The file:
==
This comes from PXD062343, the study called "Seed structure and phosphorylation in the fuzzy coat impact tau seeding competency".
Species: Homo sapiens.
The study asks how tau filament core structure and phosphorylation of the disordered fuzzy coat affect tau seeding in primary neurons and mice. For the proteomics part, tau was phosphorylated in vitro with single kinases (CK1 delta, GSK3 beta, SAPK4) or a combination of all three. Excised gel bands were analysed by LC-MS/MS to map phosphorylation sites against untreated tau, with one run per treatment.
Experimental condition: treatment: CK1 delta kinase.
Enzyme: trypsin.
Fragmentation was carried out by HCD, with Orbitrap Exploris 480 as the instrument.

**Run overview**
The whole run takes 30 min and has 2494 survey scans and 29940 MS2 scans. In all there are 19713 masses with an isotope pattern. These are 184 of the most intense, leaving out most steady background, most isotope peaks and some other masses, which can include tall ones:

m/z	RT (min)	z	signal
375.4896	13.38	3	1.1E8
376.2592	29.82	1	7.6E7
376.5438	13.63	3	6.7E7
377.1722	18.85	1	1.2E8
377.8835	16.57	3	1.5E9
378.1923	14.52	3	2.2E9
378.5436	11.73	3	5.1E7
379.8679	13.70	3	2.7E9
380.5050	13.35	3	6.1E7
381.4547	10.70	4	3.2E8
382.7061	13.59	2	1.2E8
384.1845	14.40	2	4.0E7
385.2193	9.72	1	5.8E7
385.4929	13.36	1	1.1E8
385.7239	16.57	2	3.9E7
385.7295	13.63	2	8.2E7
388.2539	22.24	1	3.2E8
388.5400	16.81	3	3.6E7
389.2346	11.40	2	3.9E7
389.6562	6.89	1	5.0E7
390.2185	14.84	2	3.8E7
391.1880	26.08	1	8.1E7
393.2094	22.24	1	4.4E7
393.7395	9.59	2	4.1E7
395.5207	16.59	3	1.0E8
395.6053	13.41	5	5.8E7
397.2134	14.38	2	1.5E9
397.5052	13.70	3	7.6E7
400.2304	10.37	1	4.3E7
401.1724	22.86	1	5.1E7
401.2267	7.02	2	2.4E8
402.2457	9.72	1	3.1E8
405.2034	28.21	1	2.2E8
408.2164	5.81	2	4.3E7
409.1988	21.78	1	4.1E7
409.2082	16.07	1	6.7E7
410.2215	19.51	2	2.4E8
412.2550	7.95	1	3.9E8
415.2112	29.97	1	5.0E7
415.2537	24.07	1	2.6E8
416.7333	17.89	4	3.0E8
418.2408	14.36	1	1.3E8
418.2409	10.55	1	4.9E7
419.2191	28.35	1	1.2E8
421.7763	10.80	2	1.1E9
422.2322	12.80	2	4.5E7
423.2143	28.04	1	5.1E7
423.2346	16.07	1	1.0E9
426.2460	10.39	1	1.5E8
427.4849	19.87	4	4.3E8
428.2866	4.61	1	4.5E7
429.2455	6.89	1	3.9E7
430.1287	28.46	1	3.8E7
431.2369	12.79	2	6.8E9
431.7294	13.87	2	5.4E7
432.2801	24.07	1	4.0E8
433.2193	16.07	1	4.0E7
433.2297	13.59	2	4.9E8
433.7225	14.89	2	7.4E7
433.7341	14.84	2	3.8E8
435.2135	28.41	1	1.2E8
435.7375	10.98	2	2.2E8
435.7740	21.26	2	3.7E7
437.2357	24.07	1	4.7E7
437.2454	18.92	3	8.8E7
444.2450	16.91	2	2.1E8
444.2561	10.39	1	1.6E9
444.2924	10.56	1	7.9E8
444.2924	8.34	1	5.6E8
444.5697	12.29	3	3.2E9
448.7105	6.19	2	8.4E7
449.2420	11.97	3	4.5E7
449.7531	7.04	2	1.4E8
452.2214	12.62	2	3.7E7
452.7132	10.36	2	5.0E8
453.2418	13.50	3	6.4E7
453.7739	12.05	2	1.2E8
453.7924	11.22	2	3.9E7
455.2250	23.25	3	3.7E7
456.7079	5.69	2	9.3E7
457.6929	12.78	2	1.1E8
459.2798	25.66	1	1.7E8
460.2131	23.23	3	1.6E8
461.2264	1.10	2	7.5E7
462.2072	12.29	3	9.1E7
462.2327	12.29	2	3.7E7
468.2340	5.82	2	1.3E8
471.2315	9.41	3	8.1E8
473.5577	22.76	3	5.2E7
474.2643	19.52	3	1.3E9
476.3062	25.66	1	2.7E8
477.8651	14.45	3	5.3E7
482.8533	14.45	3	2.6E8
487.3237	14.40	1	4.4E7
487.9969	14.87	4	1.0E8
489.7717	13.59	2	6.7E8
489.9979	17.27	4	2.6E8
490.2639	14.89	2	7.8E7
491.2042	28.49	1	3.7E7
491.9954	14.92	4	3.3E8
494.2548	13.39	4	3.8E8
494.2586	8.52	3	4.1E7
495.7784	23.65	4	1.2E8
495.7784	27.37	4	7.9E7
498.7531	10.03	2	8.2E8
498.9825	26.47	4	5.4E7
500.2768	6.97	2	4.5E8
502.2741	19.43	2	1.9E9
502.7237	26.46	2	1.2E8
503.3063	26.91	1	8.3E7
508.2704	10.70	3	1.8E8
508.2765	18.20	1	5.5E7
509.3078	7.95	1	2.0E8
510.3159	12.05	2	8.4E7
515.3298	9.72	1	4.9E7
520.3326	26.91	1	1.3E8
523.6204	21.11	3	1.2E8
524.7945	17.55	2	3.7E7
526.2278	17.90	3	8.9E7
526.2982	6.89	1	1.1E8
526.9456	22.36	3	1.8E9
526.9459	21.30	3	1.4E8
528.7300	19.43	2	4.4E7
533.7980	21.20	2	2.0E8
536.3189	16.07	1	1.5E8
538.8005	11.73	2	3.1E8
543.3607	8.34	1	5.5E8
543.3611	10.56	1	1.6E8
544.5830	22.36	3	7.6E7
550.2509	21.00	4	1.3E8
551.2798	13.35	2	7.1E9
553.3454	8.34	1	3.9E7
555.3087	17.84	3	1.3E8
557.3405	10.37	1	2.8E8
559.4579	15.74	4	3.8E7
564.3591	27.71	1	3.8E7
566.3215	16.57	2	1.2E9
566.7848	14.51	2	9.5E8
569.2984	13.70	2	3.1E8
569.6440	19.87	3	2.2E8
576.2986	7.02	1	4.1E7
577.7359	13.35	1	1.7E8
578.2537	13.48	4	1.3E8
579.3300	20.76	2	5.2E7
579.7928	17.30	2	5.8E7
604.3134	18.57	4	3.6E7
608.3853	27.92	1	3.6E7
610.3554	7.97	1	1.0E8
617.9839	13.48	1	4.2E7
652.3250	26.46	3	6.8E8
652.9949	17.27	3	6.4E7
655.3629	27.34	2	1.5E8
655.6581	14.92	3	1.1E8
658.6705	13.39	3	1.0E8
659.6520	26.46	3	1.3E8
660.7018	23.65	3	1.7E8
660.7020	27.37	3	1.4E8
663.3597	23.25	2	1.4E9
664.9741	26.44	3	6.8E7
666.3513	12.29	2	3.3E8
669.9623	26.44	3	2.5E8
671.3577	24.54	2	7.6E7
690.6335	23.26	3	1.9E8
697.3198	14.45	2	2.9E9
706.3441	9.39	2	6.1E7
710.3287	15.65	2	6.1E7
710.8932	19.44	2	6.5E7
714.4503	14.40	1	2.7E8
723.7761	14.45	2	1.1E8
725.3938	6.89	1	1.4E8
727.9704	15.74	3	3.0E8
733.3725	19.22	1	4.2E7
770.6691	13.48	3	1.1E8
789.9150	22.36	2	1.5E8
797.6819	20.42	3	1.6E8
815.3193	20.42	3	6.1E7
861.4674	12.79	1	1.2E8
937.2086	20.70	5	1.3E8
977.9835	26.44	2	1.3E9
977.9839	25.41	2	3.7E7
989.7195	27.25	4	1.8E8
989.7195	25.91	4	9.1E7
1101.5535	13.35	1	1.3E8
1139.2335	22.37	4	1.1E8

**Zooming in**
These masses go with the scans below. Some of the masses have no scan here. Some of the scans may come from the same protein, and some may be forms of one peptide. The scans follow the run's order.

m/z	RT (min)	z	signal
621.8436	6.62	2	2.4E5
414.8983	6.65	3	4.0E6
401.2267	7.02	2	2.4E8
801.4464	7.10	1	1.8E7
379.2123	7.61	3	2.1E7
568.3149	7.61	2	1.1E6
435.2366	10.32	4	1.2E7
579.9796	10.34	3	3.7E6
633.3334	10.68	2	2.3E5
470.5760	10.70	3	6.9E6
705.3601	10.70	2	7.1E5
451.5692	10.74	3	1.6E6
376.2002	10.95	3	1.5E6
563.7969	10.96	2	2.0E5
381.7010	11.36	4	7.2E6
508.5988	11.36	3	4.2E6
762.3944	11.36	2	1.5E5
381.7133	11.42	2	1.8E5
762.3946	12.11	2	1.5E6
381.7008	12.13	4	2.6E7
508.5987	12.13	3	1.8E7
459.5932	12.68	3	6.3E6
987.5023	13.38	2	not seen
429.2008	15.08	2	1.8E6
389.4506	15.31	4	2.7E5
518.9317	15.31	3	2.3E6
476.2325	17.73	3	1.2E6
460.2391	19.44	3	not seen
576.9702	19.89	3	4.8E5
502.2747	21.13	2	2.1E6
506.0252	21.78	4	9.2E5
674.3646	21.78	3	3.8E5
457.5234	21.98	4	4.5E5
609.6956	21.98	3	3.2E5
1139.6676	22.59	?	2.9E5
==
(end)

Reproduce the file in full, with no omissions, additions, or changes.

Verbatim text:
This comes from PXD062343, the study called "Seed structure and phosphorylation in the fuzzy coat impact tau seeding competency".
Species: Homo sapiens.
The study asks how tau filament core structure and phosphorylation of the disordered fuzzy coat affect tau seeding in primary neurons and mice. For the proteomics part, tau was phosphorylated in vitro with single kinases (CK1 delta, GSK3 beta, SAPK4) or a combination of all three. Excised gel bands were analysed by LC-MS/MS to map phosphorylation sites against untreated tau, with one run per treatment.
Experimental condition: treatment: CK1 delta kinase.
Enzyme: trypsin.
Fragmentation was carried out by HCD, with Orbitrap Exploris 480 as the instrument.

**Run overview**
The whole run takes 30 min and has 2494 survey scans and 29940 MS2 scans. In all there are 19713 masses with an isotope pattern. These are 184 of the most intense, leaving out most steady background, most isotope peaks and some other masses, which can include tall ones:

m/z	RT (min)	z	signal
375.4896	13.38	3	1.1E8
376.2592	29.82	1	7.6E7
376.5438	13.63	3	6.7E7
377.1722	18.85	1	1.2E8
377.8835	16.57	3	1.5E9
378.1923	14.52	3	2.2E9
378.5436	11.73	3	5.1E7
379.8679	13.70	3	2.7E9
380.5050	13.35	3	6.1E7
381.4547	10.70	4	3.2E8
382.7061	13.59	2	1.2E8
384.1845	14.40	2	4.0E7
385.2193	9.72	1	5.8E7
385.4929	13.36	1	1.1E8
385.7239	16.57	2	3.9E7
385.7295	13.63	2	8.2E7
388.2539	22.24	1	3.2E8
388.5400	16.81	3	3.6E7
389.2346	11.40	2	3.9E7
389.6562	6.89	1	5.0E7
390.2185	14.84	2	3.8E7
391.1880	26.08	1	8.1E7
393.2094	22.24	1	4.4E7
393.7395	9.59	2	4.1E7
395.5207	16.59	3	1.0E8
395.6053	13.41	5	5.8E7
397.2134	14.38	2	1.5E9
397.5052	13.70	3	7.6E7
400.2304	10.37	1	4.3E7
401.1724	22.86	1	5.1E7
401.2267	7.02	2	2.4E8
402.2457	9.72	1	3.1E8
405.2034	28.21	1	2.2E8
408.2164	5.81	2	4.3E7
409.1988	21.78	1	4.1E7
409.2082	16.07	1	6.7E7
410.2215	19.51	2	2.4E8
412.2550	7.95	1	3.9E8
415.2112	29.97	1	5.0E7
415.2537	24.07	1	2.6E8
416.7333	17.89	4	3.0E8
418.2408	14.36	1	1.3E8
418.2409	10.55	1	4.9E7
419.2191	28.35	1	1.2E8
421.7763	10.80	2	1.1E9
422.2322	12.80	2	4.5E7
423.2143	28.04	1	5.1E7
423.2346	16.07	1	1.0E9
426.2460	10.39	1	1.5E8
427.4849	19.87	4	4.3E8
428.2866	4.61	1	4.5E7
429.2455	6.89	1	3.9E7
430.1287	28.46	1	3.8E7
431.2369	12.79	2	6.8E9
431.7294	13.87	2	5.4E7
432.2801	24.07	1	4.0E8
433.2193	16.07	1	4.0E7
433.2297	13.59	2	4.9E8
433.7225	14.89	2	7.4E7
433.7341	14.84	2	3.8E8
435.2135	28.41	1	1.2E8
435.7375	10.98	2	2.2E8
435.7740	21.26	2	3.7E7
437.2357	24.07	1	4.7E7
437.2454	18.92	3	8.8E7
444.2450	16.91	2	2.1E8
444.2561	10.39	1	1.6E9
444.2924	10.56	1	7.9E8
444.2924	8.34	1	5.6E8
444.5697	12.29	3	3.2E9
448.7105	6.19	2	8.4E7
449.2420	11.97	3	4.5E7
449.7531	7.04	2	1.4E8
452.2214	12.62	2	3.7E7
452.7132	10.36	2	5.0E8
453.2418	13.50	3	6.4E7
453.7739	12.05	2	1.2E8
453.7924	11.22	2	3.9E7
455.2250	23.25	3	3.7E7
456.7079	5.69	2	9.3E7
457.6929	12.78	2	1.1E8
459.2798	25.66	1	1.7E8
460.2131	23.23	3	1.6E8
461.2264	1.10	2	7.5E7
462.2072	12.29	3	9.1E7
462.2327	12.29	2	3.7E7
468.2340	5.82	2	1.3E8
471.2315	9.41	3	8.1E8
473.5577	22.76	3	5.2E7
474.2643	19.52	3	1.3E9
476.3062	25.66	1	2.7E8
477.8651	14.45	3	5.3E7
482.8533	14.45	3	2.6E8
487.3237	14.40	1	4.4E7
487.9969	14.87	4	1.0E8
489.7717	13.59	2	6.7E8
489.9979	17.27	4	2.6E8
490.2639	14.89	2	7.8E7
491.2042	28.49	1	3.7E7
491.9954	14.92	4	3.3E8
494.2548	13.39	4	3.8E8
494.2586	8.52	3	4.1E7
495.7784	23.65	4	1.2E8
495.7784	27.37	4	7.9E7
498.7531	10.03	2	8.2E8
498.9825	26.47	4	5.4E7
500.2768	6.97	2	4.5E8
502.2741	19.43	2	1.9E9
502.7237	26.46	2	1.2E8
503.3063	26.91	1	8.3E7
508.2704	10.70	3	1.8E8
508.2765	18.20	1	5.5E7
509.3078	7.95	1	2.0E8
510.3159	12.05	2	8.4E7
515.3298	9.72	1	4.9E7
520.3326	26.91	1	1.3E8
523.6204	21.11	3	1.2E8
524.7945	17.55	2	3.7E7
526.2278	17.90	3	8.9E7
526.2982	6.89	1	1.1E8
526.9456	22.36	3	1.8E9
526.9459	21.30	3	1.4E8
528.7300	19.43	2	4.4E7
533.7980	21.20	2	2.0E8
536.3189	16.07	1	1.5E8
538.8005	11.73	2	3.1E8
543.3607	8.34	1	5.5E8
543.3611	10.56	1	1.6E8
544.5830	22.36	3	7.6E7
550.2509	21.00	4	1.3E8
551.2798	13.35	2	7.1E9
553.3454	8.34	1	3.9E7
555.3087	17.84	3	1.3E8
557.3405	10.37	1	2.8E8
559.4579	15.74	4	3.8E7
564.3591	27.71	1	3.8E7
566.3215	16.57	2	1.2E9
566.7848	14.51	2	9.5E8
569.2984	13.70	2	3.1E8
569.6440	19.87	3	2.2E8
576.2986	7.02	1	4.1E7
577.7359	13.35	1	1.7E8
578.2537	13.48	4	1.3E8
579.3300	20.76	2	5.2E7
579.7928	17.30	2	5.8E7
604.3134	18.57	4	3.6E7
608.3853	27.92	1	3.6E7
610.3554	7.97	1	1.0E8
617.9839	13.48	1	4.2E7
652.3250	26.46	3	6.8E8
652.9949	17.27	3	6.4E7
655.3629	27.34	2	1.5E8
655.6581	14.92	3	1.1E8
658.6705	13.39	3	1.0E8
659.6520	26.46	3	1.3E8
660.7018	23.65	3	1.7E8
660.7020	27.37	3	1.4E8
663.3597	23.25	2	1.4E9
664.9741	26.44	3	6.8E7
666.3513	12.29	2	3.3E8
669.9623	26.44	3	2.5E8
671.3577	24.54	2	7.6E7
690.6335	23.26	3	1.9E8
697.3198	14.45	2	2.9E9
706.3441	9.39	2	6.1E7
710.3287	15.65	2	6.1E7
710.8932	19.44	2	6.5E7
714.4503	14.40	1	2.7E8
723.7761	14.45	2	1.1E8
725.3938	6.89	1	1.4E8
727.9704	15.74	3	3.0E8
733.3725	19.22	1	4.2E7
770.6691	13.48	3	1.1E8
789.9150	22.36	2	1.5E8
797.6819	20.42	3	1.6E8
815.3193	20.42	3	6.1E7
861.4674	12.79	1	1.2E8
937.2086	20.70	5	1.3E8
977.9835	26.44	2	1.3E9
977.9839	25.41	2	3.7E7
989.7195	27.25	4	1.8E8
989.7195	25.91	4	9.1E7
1101.5535	13.35	1	1.3E8
1139.2335	22.37	4	1.1E8

**Zooming in**
These masses go with the scans below. Some of the masses have no scan here. Some of the scans may come from the same protein, and some may be forms of one peptide. The scans follow the run's order.

m/z	RT (min)	z	signal
621.8436	6.62	2	2.4E5
414.8983	6.65	3	4.0E6
401.2267	7.02	2	2.4E8
801.4464	7.10	1	1.8E7
379.2123	7.61	3	2.1E7
568.3149	7.61	2	1.1E6
435.2366	10.32	4	1.2E7
579.9796	10.34	3	3.7E6
633.3334	10.68	2	2.3E5
470.5760	10.70	3	6.9E6
705.3601	10.70	2	7.1E5
451.5692	10.74	3	1.6E6
376.2002	10.95	3	1.5E6
563.7969	10.96	2	2.0E5
381.7010	11.36	4	7.2E6
508.5988	11.36	3	4.2E6
762.3944	11.36	2	1.5E5
381.7133	11.42	2	1.8E5
762.3946	12.11	2	1.5E6
381.7008	12.13	4	2.6E7
508.5987	12.13	3	1.8E7
459.5932	12.68	3	6.3E6
987.5023	13.38	2	not seen
429.2008	15.08	2	1.8E6
389.4506	15.31	4	2.7E5
518.9317	15.31	3	2.3E6
476.2325	17.73	3	1.2E6
460.2391	19.44	3	not seen
576.9702	19.89	3	4.8E5
502.2747	21.13	2	2.1E6
506.0252	21.78	4	9.2E5
674.3646	21.78	3	3.8E5
457.5234	21.98	4	4.5E5
609.6956	21.98	3	3.2E5
1139.6676	22.59	?	2.9E5